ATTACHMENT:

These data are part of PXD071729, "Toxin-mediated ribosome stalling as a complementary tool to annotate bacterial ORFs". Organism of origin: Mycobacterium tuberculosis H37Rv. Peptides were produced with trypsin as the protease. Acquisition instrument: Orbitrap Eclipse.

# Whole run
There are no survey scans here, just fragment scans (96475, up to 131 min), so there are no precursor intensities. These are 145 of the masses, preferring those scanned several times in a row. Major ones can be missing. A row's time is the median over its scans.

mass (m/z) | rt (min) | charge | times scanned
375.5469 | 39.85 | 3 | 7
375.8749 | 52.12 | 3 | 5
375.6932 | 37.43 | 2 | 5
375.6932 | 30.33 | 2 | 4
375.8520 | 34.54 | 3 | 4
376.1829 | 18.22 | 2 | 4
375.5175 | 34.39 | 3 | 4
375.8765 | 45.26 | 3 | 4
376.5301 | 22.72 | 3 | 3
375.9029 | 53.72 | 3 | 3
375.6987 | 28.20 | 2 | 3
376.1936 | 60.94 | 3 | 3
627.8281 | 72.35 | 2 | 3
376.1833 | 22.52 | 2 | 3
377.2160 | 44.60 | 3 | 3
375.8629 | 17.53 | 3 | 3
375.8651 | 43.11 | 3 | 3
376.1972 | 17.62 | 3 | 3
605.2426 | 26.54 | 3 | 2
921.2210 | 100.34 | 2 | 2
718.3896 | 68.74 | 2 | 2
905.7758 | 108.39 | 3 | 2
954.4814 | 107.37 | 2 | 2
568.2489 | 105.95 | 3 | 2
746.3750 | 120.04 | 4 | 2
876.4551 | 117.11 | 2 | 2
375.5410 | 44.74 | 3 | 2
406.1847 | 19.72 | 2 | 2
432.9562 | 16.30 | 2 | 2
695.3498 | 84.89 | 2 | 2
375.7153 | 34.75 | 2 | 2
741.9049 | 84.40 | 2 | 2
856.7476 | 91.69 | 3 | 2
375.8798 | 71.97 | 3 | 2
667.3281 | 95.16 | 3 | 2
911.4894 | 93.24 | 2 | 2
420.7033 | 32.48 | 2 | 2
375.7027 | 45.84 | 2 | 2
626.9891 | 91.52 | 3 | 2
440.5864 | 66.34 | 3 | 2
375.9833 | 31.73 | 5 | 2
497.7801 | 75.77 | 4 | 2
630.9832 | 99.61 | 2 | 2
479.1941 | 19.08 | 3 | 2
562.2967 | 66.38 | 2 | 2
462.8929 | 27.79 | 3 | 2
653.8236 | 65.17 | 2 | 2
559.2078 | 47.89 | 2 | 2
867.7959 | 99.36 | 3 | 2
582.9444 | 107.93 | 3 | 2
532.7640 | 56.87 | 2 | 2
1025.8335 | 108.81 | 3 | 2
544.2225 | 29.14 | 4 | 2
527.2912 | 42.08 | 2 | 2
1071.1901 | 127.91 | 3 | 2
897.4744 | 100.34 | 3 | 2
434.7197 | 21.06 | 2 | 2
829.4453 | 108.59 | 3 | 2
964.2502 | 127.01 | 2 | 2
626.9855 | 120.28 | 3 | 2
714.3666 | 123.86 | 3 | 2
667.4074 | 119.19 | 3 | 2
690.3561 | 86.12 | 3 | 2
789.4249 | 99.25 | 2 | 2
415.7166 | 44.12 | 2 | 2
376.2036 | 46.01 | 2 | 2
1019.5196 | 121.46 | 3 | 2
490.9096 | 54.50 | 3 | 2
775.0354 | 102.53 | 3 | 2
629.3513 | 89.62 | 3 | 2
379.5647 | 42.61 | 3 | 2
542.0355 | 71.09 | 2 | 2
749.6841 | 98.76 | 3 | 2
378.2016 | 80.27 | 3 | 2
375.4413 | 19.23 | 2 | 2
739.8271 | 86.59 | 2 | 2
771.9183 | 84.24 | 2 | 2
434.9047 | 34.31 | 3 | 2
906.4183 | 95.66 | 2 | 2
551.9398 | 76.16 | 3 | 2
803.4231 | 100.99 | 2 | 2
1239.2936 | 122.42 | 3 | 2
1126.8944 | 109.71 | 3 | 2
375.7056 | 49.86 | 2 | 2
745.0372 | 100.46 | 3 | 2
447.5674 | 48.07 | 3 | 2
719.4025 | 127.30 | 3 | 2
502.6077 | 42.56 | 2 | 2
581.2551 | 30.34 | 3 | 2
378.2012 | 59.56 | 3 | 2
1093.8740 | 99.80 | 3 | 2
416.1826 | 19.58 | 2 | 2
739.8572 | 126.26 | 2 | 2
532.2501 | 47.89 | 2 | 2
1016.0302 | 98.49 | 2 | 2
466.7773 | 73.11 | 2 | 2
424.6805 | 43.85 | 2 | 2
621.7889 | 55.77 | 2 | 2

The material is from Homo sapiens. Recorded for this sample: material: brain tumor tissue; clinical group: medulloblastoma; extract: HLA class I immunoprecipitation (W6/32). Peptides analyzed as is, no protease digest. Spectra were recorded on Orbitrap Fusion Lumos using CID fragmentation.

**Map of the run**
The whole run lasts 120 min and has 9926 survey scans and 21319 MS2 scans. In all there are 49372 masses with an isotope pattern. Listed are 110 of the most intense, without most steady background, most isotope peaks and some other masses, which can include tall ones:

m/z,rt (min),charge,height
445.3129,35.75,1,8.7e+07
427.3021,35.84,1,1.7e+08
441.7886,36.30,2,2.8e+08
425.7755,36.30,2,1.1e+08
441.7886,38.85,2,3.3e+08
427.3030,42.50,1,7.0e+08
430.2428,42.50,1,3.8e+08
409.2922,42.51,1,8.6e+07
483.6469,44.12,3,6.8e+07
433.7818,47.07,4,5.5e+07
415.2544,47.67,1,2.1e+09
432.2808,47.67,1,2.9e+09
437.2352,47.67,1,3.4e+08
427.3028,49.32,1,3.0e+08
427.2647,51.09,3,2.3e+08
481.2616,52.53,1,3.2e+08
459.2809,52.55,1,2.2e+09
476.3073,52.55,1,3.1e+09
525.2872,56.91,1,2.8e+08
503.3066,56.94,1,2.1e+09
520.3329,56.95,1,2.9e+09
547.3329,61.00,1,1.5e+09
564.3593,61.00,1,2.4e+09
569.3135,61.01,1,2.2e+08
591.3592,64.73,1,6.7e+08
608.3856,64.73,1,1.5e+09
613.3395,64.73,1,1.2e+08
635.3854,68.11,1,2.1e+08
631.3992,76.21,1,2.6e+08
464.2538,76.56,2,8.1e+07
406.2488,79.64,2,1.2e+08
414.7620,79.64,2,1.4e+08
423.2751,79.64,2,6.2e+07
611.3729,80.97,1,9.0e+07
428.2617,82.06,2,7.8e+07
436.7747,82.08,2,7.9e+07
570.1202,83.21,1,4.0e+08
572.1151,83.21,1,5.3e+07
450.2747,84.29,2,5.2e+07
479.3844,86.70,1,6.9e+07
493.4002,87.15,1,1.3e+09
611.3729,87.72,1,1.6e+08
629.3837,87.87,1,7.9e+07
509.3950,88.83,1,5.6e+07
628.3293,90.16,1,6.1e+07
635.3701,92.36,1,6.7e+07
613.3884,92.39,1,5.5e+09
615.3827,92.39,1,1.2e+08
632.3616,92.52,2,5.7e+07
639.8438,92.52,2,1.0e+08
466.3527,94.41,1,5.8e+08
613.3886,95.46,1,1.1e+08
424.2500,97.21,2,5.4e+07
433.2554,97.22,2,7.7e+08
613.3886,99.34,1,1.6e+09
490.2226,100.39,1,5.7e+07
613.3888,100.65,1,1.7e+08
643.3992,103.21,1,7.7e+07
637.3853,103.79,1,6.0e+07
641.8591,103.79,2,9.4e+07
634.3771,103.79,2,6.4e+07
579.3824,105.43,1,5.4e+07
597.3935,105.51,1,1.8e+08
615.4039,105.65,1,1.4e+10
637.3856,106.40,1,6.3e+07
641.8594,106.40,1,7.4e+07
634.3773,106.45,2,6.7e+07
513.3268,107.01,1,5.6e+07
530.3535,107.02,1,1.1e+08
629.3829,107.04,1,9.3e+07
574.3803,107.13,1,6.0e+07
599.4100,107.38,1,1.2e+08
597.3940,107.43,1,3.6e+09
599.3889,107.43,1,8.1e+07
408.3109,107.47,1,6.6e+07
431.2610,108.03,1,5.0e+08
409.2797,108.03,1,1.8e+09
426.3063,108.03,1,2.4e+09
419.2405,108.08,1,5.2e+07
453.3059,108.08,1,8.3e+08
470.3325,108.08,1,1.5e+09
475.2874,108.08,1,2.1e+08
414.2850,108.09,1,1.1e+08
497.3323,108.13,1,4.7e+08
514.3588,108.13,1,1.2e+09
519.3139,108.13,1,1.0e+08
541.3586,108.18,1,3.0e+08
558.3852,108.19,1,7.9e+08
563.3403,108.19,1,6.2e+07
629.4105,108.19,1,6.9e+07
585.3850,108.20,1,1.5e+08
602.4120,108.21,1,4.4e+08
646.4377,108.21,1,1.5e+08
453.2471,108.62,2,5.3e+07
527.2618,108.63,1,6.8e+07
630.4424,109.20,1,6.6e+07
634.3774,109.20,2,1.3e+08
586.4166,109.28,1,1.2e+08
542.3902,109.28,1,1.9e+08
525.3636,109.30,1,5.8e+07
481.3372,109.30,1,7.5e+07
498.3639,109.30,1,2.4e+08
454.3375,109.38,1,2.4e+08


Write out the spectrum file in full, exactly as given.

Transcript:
These data are part of PXD071729, "Toxin-mediated ribosome stalling as a complementary tool to annotate bacterial ORFs". Organism of origin: Mycobacterium tuberculosis H37Rv. Peptides were produced with trypsin as the protease. Acquisition instrument: Orbitrap Eclipse.

# Whole run
There are no survey scans here, just fragment scans (96475, up to 131 min), so there are no precursor intensities. These are 145 of the masses, preferring those scanned several times in a row. Major ones can be missing. A row's time is the median over its scans.

mass (m/z) | rt (min) | charge | times scanned
375.5469 | 39.85 | 3 | 7
375.8749 | 52.12 | 3 | 5
375.6932 | 37.43 | 2 | 5
375.6932 | 30.33 | 2 | 4
375.8520 | 34.54 | 3 | 4
376.1829 | 18.22 | 2 | 4
375.5175 | 34.39 | 3 | 4
375.8765 | 45.26 | 3 | 4
376.5301 | 22.72 | 3 | 3
375.9029 | 53.72 | 3 | 3
375.6987 | 28.20 | 2 | 3
376.1936 | 60.94 | 3 | 3
627.8281 | 72.35 | 2 | 3
376.1833 | 22.52 | 2 | 3
377.2160 | 44.60 | 3 | 3
375.8629 | 17.53 | 3 | 3
375.8651 | 43.11 | 3 | 3
376.1972 | 17.62 | 3 | 3
605.2426 | 26.54 | 3 | 2
921.2210 | 100.34 | 2 | 2
718.3896 | 68.74 | 2 | 2
905.7758 | 108.39 | 3 | 2
954.4814 | 107.37 | 2 | 2
568.2489 | 105.95 | 3 | 2
746.3750 | 120.04 | 4 | 2
876.4551 | 117.11 | 2 | 2
375.5410 | 44.74 | 3 | 2
406.1847 | 19.72 | 2 | 2
432.9562 | 16.30 | 2 | 2
695.3498 | 84.89 | 2 | 2
375.7153 | 34.75 | 2 | 2
741.9049 | 84.40 | 2 | 2
856.7476 | 91.69 | 3 | 2
375.8798 | 71.97 | 3 | 2
667.3281 | 95.16 | 3 | 2
911.4894 | 93.24 | 2 | 2
420.7033 | 32.48 | 2 | 2
375.7027 | 45.84 | 2 | 2
626.9891 | 91.52 | 3 | 2
440.5864 | 66.34 | 3 | 2
375.9833 | 31.73 | 5 | 2
497.7801 | 75.77 | 4 | 2
630.9832 | 99.61 | 2 | 2
479.1941 | 19.08 | 3 | 2
562.2967 | 66.38 | 2 | 2
462.8929 | 27.79 | 3 | 2
653.8236 | 65.17 | 2 | 2
559.2078 | 47.89 | 2 | 2
867.7959 | 99.36 | 3 | 2
582.9444 | 107.93 | 3 | 2
532.7640 | 56.87 | 2 | 2
1025.8335 | 108.81 | 3 | 2
544.2225 | 29.14 | 4 | 2
527.2912 | 42.08 | 2 | 2
1071.1901 | 127.91 | 3 | 2
897.4744 | 100.34 | 3 | 2
434.7197 | 21.06 | 2 | 2
829.4453 | 108.59 | 3 | 2
964.2502 | 127.01 | 2 | 2
626.9855 | 120.28 | 3 | 2
714.3666 | 123.86 | 3 | 2
667.4074 | 119.19 | 3 | 2
690.3561 | 86.12 | 3 | 2
789.4249 | 99.25 | 2 | 2
415.7166 | 44.12 | 2 | 2
376.2036 | 46.01 | 2 | 2
1019.5196 | 121.46 | 3 | 2
490.9096 | 54.50 | 3 | 2
775.0354 | 102.53 | 3 | 2
629.3513 | 89.62 | 3 | 2
379.5647 | 42.61 | 3 | 2
542.0355 | 71.09 | 2 | 2
749.6841 | 98.76 | 3 | 2
378.2016 | 80.27 | 3 | 2
375.4413 | 19.23 | 2 | 2
739.8271 | 86.59 | 2 | 2
771.9183 | 84.24 | 2 | 2
434.9047 | 34.31 | 3 | 2
906.4183 | 95.66 | 2 | 2
551.9398 | 76.16 | 3 | 2
803.4231 | 100.99 | 2 | 2
1239.2936 | 122.42 | 3 | 2
1126.8944 | 109.71 | 3 | 2
375.7056 | 49.86 | 2 | 2
745.0372 | 100.46 | 3 | 2
447.5674 | 48.07 | 3 | 2
719.4025 | 127.30 | 3 | 2
502.6077 | 42.56 | 2 | 2
581.2551 | 30.34 | 3 | 2
378.2012 | 59.56 | 3 | 2
1093.8740 | 99.80 | 3 | 2
416.1826 | 19.58 | 2 | 2
739.8572 | 126.26 | 2 | 2
532.2501 | 47.89 | 2 | 2
1016.0302 | 98.49 | 2 | 2
466.7773 | 73.11 | 2 | 2
424.6805 | 43.85 | 2 | 2
621.7889 | 55.77 | 2 | 2

The material is from Homo sapiens. Recorded for this sample: material: brain tumor tissue; clinical group: medulloblastoma; extract: HLA class I immunoprecipitation (W6/32). Peptides analyzed as is, no protease digest. Spectra were recorded on Orbitrap Fusion Lumos using CID fragmentation.

**Map of the run**
The whole run lasts 120 min and has 9926 survey scans and 21319 MS2 scans. In all there are 49372 masses with an isotope pattern. Listed are 110 of the most intense, without most steady background, most isotope peaks and some other masses, which can include tall ones:

m/z,rt (min),charge,height
445.3129,35.75,1,8.7e+07
427.3021,35.84,1,1.7e+08
441.7886,36.30,2,2.8e+08
425.7755,36.30,2,1.1e+08
441.7886,38.85,2,3.3e+08
427.3030,42.50,1,7.0e+08
430.2428,42.50,1,3.8e+08
409.2922,42.51,1,8.6e+07
483.6469,44.12,3,6.8e+07
433.7818,47.07,4,5.5e+07
415.2544,47.67,1,2.1e+09
432.2808,47.67,1,2.9e+09
437.2352,47.67,1,3.4e+08
427.3028,49.32,1,3.0e+08
427.2647,51.09,3,2.3e+08
481.2616,52.53,1,3.2e+08
459.2809,52.55,1,2.2e+09
476.3073,52.55,1,3.1e+09
525.2872,56.91,1,2.8e+08
503.3066,56.94,1,2.1e+09
520.3329,56.95,1,2.9e+09
547.3329,61.00,1,1.5e+09
564.3593,61.00,1,2.4e+09
569.3135,61.01,1,2.2e+08
591.3592,64.73,1,6.7e+08
608.3856,64.73,1,1.5e+09
613.3395,64.73,1,1.2e+08
635.3854,68.11,1,2.1e+08
631.3992,76.21,1,2.6e+08
464.2538,76.56,2,8.1e+07
406.2488,79.64,2,1.2e+08
414.7620,79.64,2,1.4e+08
423.2751,79.64,2,6.2e+07
611.3729,80.97,1,9.0e+07
428.2617,82.06,2,7.8e+07
436.7747,82.08,2,7.9e+07
570.1202,83.21,1,4.0e+08
572.1151,83.21,1,5.3e+07
450.2747,84.29,2,5.2e+07
479.3844,86.70,1,6.9e+07
493.4002,87.15,1,1.3e+09
611.3729,87.72,1,1.6e+08
629.3837,87.87,1,7.9e+07
509.3950,88.83,1,5.6e+07
628.3293,90.16,1,6.1e+07
635.3701,92.36,1,6.7e+07
613.3884,92.39,1,5.5e+09
615.3827,92.39,1,1.2e+08
632.3616,92.52,2,5.7e+07
639.8438,92.52,2,1.0e+08
466.3527,94.41,1,5.8e+08
613.3886,95.46,1,1.1e+08
424.2500,97.21,2,5.4e+07
433.2554,97.22,2,7.7e+08
613.3886,99.34,1,1.6e+09
490.2226,100.39,1,5.7e+07
613.3888,100.65,1,1.7e+08
643.3992,103.21,1,7.7e+07
637.3853,103.79,1,6.0e+07
641.8591,103.79,2,9.4e+07
634.3771,103.79,2,6.4e+07
579.3824,105.43,1,5.4e+07
597.3935,105.51,1,1.8e+08
615.4039,105.65,1,1.4e+10
637.3856,106.40,1,6.3e+07
641.8594,106.40,1,7.4e+07
634.3773,106.45,2,6.7e+07
513.3268,107.01,1,5.6e+07
530.3535,107.02,1,1.1e+08
629.3829,107.04,1,9.3e+07
574.3803,107.13,1,6.0e+07
599.4100,107.38,1,1.2e+08
597.3940,107.43,1,3.6e+09
599.3889,107.43,1,8.1e+07
408.3109,107.47,1,6.6e+07
431.2610,108.03,1,5.0e+08
409.2797,108.03,1,1.8e+09
426.3063,108.03,1,2.4e+09
419.2405,108.08,1,5.2e+07
453.3059,108.08,1,8.3e+08
470.3325,108.08,1,1.5e+09
475.2874,108.08,1,2.1e+08
414.2850,108.09,1,1.1e+08
497.3323,108.13,1,4.7e+08
514.3588,108.13,1,1.2e+09
519.3139,108.13,1,1.0e+08
541.3586,108.18,1,3.0e+08
558.3852,108.19,1,7.9e+08
563.3403,108.19,1,6.2e+07
629.4105,108.19,1,6.9e+07
585.3850,108.20,1,1.5e+08
602.4120,108.21,1,4.4e+08
646.4377,108.21,1,1.5e+08
453.2471,108.62,2,5.3e+07
527.2618,108.63,1,6.8e+07
630.4424,109.20,1,6.6e+07
634.3774,109.20,2,1.3e+08
586.4166,109.28,1,1.2e+08
542.3902,109.28,1,1.9e+08
525.3636,109.30,1,5.8e+07
481.3372,109.30,1,7.5e+07
498.3639,109.30,1,2.4e+08
454.3375,109.38,1,2.4e+08